Posted February 2016

If you have a Civil War item that you can't identify or something you want to know the value of, contact John (mail: Box 510, Acworth, GA 30101; email John at with Civil War in the subject line or call 770-329-4984 or 770-974-6495). John needs a good description of the item, condition, manufacturer's marks and any other markings, and photos. Please Note: All questions MUST be accompanied with a Photo, it should not be more than 200k in file size.

I'm looking at purchasing a Windsor (Robbins & Lawrence) 1849 Mississippi rifle that was used in Pickett's charge by an infantryman with the 24th Virginia, Co I. The key photo is of the gun stock with the name of “W. T. Boswell 24th Co I” carved in it. A Whitmel T. Boswell served in this company from May 1861 to Dec 1864 (nothing about him after that). He had two brothers that served in Co. E of the 57th Virginia; one died of his wounds at Gettysburg while the other of Typhoid prior to Gettysburg. Any thoughts as to the value of such an item?

JS: Identified arms and artifacts from Gettysburg always bring a big premium. The believability of provenance and purported history can increase the value of a relatively mundane rifle or sword that no doubt was on a particular place on a battlefield. Dealer prices on identified Gettysburg objects and prices realized from auction are often many multiples of the price of the same item if unidentified.

This well used model 1841 contract US rifle with no history would probably sell for less than $1,000 in most venues. The carving in the stock with the soldier's name, company, and regimental number appear from your photographs to be original. In my opinion, this rifle would have a pre-sale auction estimate of $3,000-$5,000. The price realized could exceed (or fall below) this estimate, based on whether this unit was known for carrying Mississippi rifles or even if this soldier was present at Gettysburg; more research is needed in my opinion to pay more. Regardless, I would value the gun in the same $3,000-$5,000 range as an identified Confederate-used rifle; his unit was indeed present at Gettysburg.. 

I have a CS Navy button I found a couple of years ago. It was pounded flat and folded in half. When I recovered it, I opened it up and took it home and cleaned it. Appears to be a CS68 (Alberts). Was wondering the value. I have relic hinted for 30+ years and have never seen another. The backmark is “E.M. Lewis & Co. Richmond VA.”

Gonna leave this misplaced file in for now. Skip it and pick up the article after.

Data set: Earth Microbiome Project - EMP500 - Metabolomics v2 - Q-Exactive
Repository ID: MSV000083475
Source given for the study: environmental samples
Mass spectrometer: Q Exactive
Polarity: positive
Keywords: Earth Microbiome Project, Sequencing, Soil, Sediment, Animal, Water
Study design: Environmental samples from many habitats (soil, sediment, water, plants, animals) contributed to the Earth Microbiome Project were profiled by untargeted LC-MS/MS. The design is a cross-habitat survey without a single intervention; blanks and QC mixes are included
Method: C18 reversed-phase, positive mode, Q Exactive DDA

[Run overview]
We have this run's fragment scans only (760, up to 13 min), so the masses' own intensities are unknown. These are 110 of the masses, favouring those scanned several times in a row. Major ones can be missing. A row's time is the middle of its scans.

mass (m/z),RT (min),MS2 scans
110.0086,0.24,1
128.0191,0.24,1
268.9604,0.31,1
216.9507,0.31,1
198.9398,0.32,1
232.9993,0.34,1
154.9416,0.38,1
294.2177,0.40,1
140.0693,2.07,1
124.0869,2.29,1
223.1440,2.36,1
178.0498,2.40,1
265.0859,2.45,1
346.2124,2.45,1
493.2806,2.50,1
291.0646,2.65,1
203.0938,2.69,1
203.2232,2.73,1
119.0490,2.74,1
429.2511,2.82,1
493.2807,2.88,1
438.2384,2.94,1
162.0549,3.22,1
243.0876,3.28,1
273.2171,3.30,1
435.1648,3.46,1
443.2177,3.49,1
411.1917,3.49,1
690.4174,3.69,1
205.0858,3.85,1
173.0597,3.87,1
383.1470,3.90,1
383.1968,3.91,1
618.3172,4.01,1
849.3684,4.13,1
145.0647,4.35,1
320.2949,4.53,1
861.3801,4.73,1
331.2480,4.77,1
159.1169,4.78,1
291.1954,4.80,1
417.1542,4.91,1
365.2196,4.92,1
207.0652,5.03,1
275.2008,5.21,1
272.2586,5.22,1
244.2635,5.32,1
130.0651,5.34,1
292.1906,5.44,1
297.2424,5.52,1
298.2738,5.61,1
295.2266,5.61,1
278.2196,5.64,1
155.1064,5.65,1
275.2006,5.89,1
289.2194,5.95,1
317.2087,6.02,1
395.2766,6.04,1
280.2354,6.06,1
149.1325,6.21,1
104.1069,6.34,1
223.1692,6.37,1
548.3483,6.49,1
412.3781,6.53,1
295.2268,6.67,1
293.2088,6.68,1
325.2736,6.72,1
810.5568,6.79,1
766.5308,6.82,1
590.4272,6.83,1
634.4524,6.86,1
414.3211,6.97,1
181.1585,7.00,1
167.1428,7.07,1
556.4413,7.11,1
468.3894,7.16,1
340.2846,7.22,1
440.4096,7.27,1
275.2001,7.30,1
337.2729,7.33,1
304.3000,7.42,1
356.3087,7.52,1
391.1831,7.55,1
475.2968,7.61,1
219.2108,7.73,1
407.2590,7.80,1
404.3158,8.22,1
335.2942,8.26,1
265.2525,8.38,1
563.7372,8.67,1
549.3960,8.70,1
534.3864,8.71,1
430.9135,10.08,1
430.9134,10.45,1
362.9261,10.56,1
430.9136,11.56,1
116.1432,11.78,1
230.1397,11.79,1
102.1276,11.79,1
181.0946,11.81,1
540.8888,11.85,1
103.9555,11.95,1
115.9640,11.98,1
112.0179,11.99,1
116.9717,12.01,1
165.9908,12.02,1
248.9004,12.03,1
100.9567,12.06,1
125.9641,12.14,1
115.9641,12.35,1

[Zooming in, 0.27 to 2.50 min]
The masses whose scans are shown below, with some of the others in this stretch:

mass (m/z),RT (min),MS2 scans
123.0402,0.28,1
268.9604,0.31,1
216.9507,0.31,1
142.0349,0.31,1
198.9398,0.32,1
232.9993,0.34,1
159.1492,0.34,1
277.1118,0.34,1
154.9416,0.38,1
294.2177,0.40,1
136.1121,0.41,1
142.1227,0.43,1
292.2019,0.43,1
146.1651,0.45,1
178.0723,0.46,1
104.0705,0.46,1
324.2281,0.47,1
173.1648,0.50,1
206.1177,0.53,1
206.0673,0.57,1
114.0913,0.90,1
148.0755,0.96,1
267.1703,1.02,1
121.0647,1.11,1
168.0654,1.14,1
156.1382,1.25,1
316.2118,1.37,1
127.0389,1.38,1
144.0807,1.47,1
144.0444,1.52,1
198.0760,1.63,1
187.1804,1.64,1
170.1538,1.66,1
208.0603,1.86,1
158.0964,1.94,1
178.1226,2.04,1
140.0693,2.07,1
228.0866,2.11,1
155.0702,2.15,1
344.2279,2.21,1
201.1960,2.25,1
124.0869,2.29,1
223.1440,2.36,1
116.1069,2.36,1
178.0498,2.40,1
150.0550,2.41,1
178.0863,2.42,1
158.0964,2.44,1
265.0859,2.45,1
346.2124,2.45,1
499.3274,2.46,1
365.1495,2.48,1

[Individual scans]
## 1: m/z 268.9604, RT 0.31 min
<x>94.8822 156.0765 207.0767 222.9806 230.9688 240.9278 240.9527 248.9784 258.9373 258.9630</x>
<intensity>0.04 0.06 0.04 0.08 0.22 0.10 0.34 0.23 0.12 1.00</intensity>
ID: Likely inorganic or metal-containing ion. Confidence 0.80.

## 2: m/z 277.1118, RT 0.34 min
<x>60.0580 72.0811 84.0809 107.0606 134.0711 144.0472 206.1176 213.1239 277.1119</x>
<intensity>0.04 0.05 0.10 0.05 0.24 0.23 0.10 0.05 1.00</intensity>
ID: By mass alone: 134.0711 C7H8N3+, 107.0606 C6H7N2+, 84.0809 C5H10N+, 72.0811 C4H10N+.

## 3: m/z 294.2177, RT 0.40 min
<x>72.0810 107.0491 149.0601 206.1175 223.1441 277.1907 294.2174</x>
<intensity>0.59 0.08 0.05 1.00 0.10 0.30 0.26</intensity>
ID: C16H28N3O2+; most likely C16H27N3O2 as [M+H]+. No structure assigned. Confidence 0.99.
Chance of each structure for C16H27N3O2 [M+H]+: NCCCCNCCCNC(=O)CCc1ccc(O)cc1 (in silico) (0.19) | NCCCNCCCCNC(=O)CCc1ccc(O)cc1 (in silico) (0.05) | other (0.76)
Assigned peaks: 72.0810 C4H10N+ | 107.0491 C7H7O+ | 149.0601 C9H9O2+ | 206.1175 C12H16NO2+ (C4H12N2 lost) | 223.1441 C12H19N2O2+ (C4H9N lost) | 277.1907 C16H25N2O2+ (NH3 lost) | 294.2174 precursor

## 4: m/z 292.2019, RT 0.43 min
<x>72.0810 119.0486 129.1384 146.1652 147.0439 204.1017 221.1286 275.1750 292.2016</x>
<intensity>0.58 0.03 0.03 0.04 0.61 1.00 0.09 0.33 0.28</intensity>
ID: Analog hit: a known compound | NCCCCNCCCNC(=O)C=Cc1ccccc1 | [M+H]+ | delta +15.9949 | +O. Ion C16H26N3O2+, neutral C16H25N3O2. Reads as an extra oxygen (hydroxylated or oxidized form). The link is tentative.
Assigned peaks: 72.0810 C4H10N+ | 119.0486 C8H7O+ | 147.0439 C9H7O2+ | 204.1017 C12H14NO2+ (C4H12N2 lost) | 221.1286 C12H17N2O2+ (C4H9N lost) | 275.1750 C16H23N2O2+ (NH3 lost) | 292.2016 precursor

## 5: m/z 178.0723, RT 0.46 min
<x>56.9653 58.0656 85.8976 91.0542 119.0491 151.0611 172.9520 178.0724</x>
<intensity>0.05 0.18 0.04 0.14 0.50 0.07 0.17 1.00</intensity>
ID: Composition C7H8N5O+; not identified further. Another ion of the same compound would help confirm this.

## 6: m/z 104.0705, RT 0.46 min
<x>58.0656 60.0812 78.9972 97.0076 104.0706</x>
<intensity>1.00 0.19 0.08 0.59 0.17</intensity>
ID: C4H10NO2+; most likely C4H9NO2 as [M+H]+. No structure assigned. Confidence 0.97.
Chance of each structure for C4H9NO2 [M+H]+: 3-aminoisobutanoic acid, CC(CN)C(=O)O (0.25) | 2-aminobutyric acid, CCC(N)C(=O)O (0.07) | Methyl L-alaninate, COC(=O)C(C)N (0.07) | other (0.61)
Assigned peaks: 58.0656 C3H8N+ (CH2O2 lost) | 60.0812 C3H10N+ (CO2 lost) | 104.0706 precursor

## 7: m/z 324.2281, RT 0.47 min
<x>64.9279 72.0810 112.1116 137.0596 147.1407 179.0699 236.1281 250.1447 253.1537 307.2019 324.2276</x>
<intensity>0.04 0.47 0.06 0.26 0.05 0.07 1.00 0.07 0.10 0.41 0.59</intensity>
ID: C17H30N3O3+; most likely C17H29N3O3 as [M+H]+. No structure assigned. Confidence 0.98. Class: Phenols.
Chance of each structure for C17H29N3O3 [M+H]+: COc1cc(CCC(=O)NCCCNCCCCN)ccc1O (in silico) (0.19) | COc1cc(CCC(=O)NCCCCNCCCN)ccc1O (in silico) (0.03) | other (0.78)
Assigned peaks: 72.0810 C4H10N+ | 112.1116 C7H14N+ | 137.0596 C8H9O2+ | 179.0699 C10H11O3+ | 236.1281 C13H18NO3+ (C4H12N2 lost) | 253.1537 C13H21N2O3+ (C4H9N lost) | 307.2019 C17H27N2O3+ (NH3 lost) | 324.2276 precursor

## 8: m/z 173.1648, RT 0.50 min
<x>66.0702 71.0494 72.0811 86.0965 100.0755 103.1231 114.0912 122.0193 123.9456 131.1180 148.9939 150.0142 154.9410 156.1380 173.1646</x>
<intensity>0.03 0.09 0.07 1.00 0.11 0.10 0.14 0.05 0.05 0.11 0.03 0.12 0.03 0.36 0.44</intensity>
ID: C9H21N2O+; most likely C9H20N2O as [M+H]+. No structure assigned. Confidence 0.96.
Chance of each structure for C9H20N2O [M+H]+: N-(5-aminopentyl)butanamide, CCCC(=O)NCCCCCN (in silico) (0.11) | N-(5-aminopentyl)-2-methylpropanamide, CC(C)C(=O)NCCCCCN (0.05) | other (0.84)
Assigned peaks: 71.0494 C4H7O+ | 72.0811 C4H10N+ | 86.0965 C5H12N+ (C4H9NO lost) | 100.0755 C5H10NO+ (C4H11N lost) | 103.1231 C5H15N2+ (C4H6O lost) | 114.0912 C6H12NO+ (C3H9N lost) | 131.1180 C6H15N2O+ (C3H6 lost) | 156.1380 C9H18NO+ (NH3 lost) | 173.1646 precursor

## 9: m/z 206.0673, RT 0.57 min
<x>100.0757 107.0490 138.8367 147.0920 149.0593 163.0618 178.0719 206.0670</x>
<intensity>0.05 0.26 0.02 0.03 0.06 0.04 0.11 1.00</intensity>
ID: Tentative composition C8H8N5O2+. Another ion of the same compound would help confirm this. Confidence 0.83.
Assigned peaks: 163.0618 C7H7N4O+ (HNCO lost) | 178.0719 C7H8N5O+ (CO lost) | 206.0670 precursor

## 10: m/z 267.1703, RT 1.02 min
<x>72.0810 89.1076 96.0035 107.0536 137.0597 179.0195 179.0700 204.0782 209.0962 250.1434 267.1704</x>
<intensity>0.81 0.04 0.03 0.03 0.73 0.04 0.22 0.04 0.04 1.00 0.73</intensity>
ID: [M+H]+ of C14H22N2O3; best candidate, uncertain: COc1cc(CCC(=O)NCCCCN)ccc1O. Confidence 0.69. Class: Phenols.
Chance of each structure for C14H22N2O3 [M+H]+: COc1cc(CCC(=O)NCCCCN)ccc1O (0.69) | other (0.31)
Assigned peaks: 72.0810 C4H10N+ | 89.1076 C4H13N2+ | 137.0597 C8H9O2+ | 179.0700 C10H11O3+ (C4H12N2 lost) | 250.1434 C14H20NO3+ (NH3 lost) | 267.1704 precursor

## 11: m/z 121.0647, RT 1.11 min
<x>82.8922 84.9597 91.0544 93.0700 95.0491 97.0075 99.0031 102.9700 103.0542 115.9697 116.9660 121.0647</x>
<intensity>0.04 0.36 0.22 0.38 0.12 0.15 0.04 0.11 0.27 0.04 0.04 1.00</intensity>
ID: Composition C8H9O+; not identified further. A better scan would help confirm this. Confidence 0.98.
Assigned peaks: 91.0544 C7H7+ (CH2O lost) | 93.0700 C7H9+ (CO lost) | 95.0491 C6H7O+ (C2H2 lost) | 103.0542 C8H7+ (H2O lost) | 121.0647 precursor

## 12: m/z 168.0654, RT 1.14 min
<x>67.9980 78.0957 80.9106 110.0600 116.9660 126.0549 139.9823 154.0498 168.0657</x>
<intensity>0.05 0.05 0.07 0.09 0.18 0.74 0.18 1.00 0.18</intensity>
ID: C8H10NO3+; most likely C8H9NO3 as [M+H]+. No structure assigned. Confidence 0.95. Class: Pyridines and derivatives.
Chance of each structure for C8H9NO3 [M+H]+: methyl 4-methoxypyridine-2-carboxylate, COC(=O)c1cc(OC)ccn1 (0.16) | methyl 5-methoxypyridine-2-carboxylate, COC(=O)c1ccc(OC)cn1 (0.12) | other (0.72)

JS: You found a very rare Confederate button, though unfortunately, quite poor in condition, but the backmark and details of a sailing ship and "CSN" are still distinct. You found the correct A. H. Albert reference of CS68 as a button made by "E M Lewis, Richmond Virginia." Buttons made in the south are commonly referred to as being “locally made,” and Confederate locals bring the highest prices in the military button collecting community, especially in high condition. At the peak of market about 10 years ago, a perfect example of this button, non-excavated, approached $10,000. However now, the same button might bring no more than $4,000-$5,000. Your example in very poor condition would still be a filler in a collection and should bring $300-$500. 

A friend has a family heirloom from his grandfather that fought in the war. The Confederate bills are authentic, as is the letter. Could you give me approximate values of the items?

JS: The Confederate currency here is all reproduction. This particular set was made as souvenirs, probably about the time the middle document was decoupaged to the board. You can tell by the ink colors in the signature; if the currency was original, they would also have been hand-signed in a similar ink color ink. The document with the cracks and folds is original and scarce. It is a Confederate "Parole of Honor" given by US cavalry forces to CS soldiers in Columbus, Mississippi, near war's end in 1865. The most famous paroles were those given at Appomattox (Appomattox Paroles), which in similar condition sell in excess of $1,000. The parole, if it was loose and not glued to the board, would probably sell for $600-$800. Unfortunately, this entire display has little value to document collectors, but it still has some value in the antique world, although only a fraction of what it would have if it was not in this condition. 

Could you please give me info on this sword? It is a Knights of Pythias and has Gustavus Sniper’s and J.D. Hawley’s (Civil War vets) names on it, also “Syracuse NY.”

JS: Regardless of the recipient being a Civil War veteran, prices on these circa 1890 fraternal swords are only about $100-$150 in most common antique venues.

John Sexton is an independent appraiser and expert of Civil War memorabilia. He is an accredited member of various appraiser organizations. He can be contacted at 770-329-4984 or If you have a Civil War item for him to appraise, email a photo and a description to .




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